Importance of oxide film in endovascular biodegradable zinc stents
Department of Biomedical Engineering, Department of Materials Science and Engineering
A better understanding of the surface oxide film on biodegradable metals could lead to the design of smarter, surface-responsive biodegradable stents with good biocompatibility and controlled degradation rates at different stages of implantation. In this study, the surface finish of zinc was manipulated through different material processing conditions, including oxidation, electropolishing and anodization. Implant wires with oxide films of varying surface characteristics were degraded in a living organism by using a rodent model to understand their response to a biological endovascular environment. It was found that the degradation rate was mainly dependent on the quality and stability of oxide film. Defects/cracks in the oxide film structure appear to serve as local corrosion sites, and their increased density accelerates the biocorrosion rate.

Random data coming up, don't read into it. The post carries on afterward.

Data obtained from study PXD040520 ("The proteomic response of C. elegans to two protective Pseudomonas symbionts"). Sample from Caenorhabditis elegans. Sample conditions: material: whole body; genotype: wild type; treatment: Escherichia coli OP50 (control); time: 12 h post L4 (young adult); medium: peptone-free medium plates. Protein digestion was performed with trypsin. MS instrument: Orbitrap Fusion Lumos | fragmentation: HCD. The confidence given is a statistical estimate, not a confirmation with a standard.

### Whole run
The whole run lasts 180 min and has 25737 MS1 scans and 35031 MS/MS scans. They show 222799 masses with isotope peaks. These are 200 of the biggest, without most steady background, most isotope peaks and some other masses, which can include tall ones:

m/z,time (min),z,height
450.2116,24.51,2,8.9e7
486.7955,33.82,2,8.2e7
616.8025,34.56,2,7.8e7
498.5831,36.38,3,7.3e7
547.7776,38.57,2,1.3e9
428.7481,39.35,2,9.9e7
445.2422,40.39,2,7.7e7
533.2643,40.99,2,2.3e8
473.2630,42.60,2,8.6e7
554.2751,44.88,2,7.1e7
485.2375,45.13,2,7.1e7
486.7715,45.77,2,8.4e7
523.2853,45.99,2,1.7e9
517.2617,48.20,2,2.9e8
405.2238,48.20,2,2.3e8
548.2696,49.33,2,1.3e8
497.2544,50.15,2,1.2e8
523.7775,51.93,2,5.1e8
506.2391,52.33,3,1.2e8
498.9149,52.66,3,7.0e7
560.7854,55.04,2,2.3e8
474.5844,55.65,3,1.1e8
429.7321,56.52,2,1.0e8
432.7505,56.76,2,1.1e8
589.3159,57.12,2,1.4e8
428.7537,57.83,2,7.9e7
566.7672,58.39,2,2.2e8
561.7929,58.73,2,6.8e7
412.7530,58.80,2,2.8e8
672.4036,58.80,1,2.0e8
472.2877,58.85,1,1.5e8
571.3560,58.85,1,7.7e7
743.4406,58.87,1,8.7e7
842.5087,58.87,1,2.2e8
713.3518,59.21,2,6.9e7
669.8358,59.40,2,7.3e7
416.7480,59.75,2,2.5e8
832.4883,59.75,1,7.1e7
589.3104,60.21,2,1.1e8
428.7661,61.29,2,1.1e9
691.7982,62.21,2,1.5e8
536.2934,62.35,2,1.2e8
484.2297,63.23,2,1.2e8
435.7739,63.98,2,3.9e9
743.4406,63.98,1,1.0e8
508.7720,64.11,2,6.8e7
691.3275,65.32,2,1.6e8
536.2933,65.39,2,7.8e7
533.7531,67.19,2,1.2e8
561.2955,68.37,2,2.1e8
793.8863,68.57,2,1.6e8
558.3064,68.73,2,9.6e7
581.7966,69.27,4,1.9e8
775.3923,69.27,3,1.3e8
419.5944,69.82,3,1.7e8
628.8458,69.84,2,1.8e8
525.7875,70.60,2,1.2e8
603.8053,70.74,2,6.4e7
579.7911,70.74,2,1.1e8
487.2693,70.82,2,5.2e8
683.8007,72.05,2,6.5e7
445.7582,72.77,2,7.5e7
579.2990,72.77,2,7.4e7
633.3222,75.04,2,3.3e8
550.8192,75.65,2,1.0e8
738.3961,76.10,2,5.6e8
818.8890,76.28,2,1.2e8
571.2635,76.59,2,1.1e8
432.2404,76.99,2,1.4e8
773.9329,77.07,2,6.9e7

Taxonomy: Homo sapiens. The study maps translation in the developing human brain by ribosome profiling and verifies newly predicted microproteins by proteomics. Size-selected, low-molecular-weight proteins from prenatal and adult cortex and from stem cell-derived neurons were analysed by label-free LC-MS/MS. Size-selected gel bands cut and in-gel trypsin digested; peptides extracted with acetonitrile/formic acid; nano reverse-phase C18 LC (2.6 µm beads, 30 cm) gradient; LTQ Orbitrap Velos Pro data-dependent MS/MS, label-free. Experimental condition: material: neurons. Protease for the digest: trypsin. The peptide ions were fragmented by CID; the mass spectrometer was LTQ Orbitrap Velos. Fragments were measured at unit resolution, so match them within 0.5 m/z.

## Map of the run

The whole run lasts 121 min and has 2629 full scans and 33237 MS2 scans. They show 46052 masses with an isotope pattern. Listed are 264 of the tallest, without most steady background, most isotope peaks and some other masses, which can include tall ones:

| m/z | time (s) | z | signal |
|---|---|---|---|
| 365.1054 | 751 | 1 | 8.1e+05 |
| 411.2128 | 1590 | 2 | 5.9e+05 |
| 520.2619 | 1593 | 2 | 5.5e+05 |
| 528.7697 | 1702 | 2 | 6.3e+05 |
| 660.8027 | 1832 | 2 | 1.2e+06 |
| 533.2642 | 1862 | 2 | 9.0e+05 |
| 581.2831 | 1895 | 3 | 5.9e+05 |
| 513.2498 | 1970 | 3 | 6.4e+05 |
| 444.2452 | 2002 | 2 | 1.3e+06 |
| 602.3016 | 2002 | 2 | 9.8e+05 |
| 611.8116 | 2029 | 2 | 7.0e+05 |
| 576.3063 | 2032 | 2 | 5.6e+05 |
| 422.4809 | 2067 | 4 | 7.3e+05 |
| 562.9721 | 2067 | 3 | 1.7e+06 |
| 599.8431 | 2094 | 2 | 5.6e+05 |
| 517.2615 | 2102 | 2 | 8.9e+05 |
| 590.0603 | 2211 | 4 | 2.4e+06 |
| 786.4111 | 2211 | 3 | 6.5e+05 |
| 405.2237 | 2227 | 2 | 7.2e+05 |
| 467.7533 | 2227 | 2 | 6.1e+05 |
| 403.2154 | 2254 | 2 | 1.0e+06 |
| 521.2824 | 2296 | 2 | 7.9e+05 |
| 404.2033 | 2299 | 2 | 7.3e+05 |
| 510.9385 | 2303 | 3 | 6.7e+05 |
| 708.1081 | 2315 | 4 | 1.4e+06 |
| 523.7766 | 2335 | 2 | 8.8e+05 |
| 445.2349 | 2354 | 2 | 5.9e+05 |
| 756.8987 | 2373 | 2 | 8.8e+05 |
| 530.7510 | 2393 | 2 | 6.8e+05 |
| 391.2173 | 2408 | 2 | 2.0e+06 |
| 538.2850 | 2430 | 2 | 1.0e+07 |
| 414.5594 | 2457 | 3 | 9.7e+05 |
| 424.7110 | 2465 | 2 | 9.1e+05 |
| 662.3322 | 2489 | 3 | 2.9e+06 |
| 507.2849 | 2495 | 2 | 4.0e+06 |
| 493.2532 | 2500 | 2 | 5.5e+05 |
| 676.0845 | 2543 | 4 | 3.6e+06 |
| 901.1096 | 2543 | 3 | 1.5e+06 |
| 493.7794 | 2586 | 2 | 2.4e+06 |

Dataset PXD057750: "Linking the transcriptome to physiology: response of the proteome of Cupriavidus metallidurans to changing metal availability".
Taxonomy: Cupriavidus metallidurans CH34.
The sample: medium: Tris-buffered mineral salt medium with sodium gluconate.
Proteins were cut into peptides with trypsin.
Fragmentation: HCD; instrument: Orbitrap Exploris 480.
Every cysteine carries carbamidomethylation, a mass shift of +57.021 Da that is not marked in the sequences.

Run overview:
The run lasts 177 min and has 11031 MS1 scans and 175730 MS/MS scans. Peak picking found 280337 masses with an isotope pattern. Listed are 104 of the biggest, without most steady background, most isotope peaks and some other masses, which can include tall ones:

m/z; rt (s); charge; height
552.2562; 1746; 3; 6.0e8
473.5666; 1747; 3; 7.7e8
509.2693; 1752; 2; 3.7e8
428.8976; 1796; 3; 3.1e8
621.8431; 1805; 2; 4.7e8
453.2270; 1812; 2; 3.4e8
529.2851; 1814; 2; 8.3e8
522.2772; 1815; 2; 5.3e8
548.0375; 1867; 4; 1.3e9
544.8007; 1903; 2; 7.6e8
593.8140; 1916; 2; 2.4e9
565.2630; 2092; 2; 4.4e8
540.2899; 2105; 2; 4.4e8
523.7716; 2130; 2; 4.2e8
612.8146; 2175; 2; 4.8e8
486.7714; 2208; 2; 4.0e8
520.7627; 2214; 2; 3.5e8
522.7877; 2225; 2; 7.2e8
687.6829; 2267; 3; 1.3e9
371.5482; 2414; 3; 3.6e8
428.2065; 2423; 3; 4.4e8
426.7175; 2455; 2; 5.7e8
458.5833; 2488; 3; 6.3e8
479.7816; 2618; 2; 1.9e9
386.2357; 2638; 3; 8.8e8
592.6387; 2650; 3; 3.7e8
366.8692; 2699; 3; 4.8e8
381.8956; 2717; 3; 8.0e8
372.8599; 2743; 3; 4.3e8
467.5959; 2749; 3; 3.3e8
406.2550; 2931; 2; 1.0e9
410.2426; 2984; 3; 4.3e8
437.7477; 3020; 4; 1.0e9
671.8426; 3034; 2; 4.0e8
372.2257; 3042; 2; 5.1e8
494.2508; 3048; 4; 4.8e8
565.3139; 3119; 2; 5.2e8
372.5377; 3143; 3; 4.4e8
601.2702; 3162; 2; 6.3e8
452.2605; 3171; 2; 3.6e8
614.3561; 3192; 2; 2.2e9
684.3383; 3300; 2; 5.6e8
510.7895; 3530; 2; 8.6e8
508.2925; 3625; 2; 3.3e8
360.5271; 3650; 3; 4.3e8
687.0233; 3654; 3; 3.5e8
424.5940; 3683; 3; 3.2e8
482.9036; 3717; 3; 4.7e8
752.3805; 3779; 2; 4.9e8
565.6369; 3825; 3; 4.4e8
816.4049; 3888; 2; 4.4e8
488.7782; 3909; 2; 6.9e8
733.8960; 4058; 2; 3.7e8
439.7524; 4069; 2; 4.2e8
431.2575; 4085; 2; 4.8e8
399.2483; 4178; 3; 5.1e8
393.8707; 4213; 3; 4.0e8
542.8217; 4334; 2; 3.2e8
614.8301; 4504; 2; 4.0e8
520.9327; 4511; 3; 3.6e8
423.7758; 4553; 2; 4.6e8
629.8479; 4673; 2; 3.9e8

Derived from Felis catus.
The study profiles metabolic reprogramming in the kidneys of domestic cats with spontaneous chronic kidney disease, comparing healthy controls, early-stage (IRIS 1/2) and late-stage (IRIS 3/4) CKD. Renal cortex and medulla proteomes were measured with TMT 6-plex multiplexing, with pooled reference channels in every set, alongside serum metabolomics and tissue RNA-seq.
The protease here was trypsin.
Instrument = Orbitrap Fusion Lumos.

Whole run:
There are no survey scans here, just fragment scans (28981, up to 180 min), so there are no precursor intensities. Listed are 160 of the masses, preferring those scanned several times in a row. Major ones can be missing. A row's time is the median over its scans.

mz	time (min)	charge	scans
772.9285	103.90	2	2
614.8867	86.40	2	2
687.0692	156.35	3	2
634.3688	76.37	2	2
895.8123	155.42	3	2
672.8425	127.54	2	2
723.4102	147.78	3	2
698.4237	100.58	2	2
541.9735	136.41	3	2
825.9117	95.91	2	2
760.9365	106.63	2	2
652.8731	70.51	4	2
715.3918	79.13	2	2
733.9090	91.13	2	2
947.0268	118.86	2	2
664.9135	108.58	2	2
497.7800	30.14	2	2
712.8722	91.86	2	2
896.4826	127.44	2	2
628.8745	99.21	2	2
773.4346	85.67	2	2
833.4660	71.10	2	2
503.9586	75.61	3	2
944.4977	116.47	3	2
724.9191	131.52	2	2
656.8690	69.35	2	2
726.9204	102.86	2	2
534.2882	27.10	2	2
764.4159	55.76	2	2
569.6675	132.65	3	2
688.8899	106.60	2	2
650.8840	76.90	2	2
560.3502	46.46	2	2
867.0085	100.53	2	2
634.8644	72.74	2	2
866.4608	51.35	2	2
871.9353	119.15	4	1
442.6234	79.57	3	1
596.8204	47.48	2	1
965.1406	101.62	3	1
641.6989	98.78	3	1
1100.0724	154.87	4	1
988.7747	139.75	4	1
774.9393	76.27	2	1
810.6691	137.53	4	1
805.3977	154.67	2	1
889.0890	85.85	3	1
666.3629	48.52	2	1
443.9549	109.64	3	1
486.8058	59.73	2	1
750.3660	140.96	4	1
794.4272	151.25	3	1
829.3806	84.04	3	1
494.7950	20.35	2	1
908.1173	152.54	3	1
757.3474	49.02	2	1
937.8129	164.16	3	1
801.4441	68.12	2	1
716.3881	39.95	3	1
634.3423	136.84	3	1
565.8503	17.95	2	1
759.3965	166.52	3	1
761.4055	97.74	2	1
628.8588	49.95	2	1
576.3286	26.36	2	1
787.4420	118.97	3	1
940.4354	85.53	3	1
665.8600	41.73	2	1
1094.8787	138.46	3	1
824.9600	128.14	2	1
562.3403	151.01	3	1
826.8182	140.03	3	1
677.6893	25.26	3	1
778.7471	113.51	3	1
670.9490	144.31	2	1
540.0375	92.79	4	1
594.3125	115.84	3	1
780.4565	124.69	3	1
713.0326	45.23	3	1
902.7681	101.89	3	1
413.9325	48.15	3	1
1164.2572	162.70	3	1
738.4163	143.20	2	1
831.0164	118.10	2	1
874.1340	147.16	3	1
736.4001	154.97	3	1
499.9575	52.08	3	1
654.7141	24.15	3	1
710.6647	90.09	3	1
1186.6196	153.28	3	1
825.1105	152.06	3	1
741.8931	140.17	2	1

Drelich, A. J.,
Importance of oxide film in endovascular biodegradable zinc stents.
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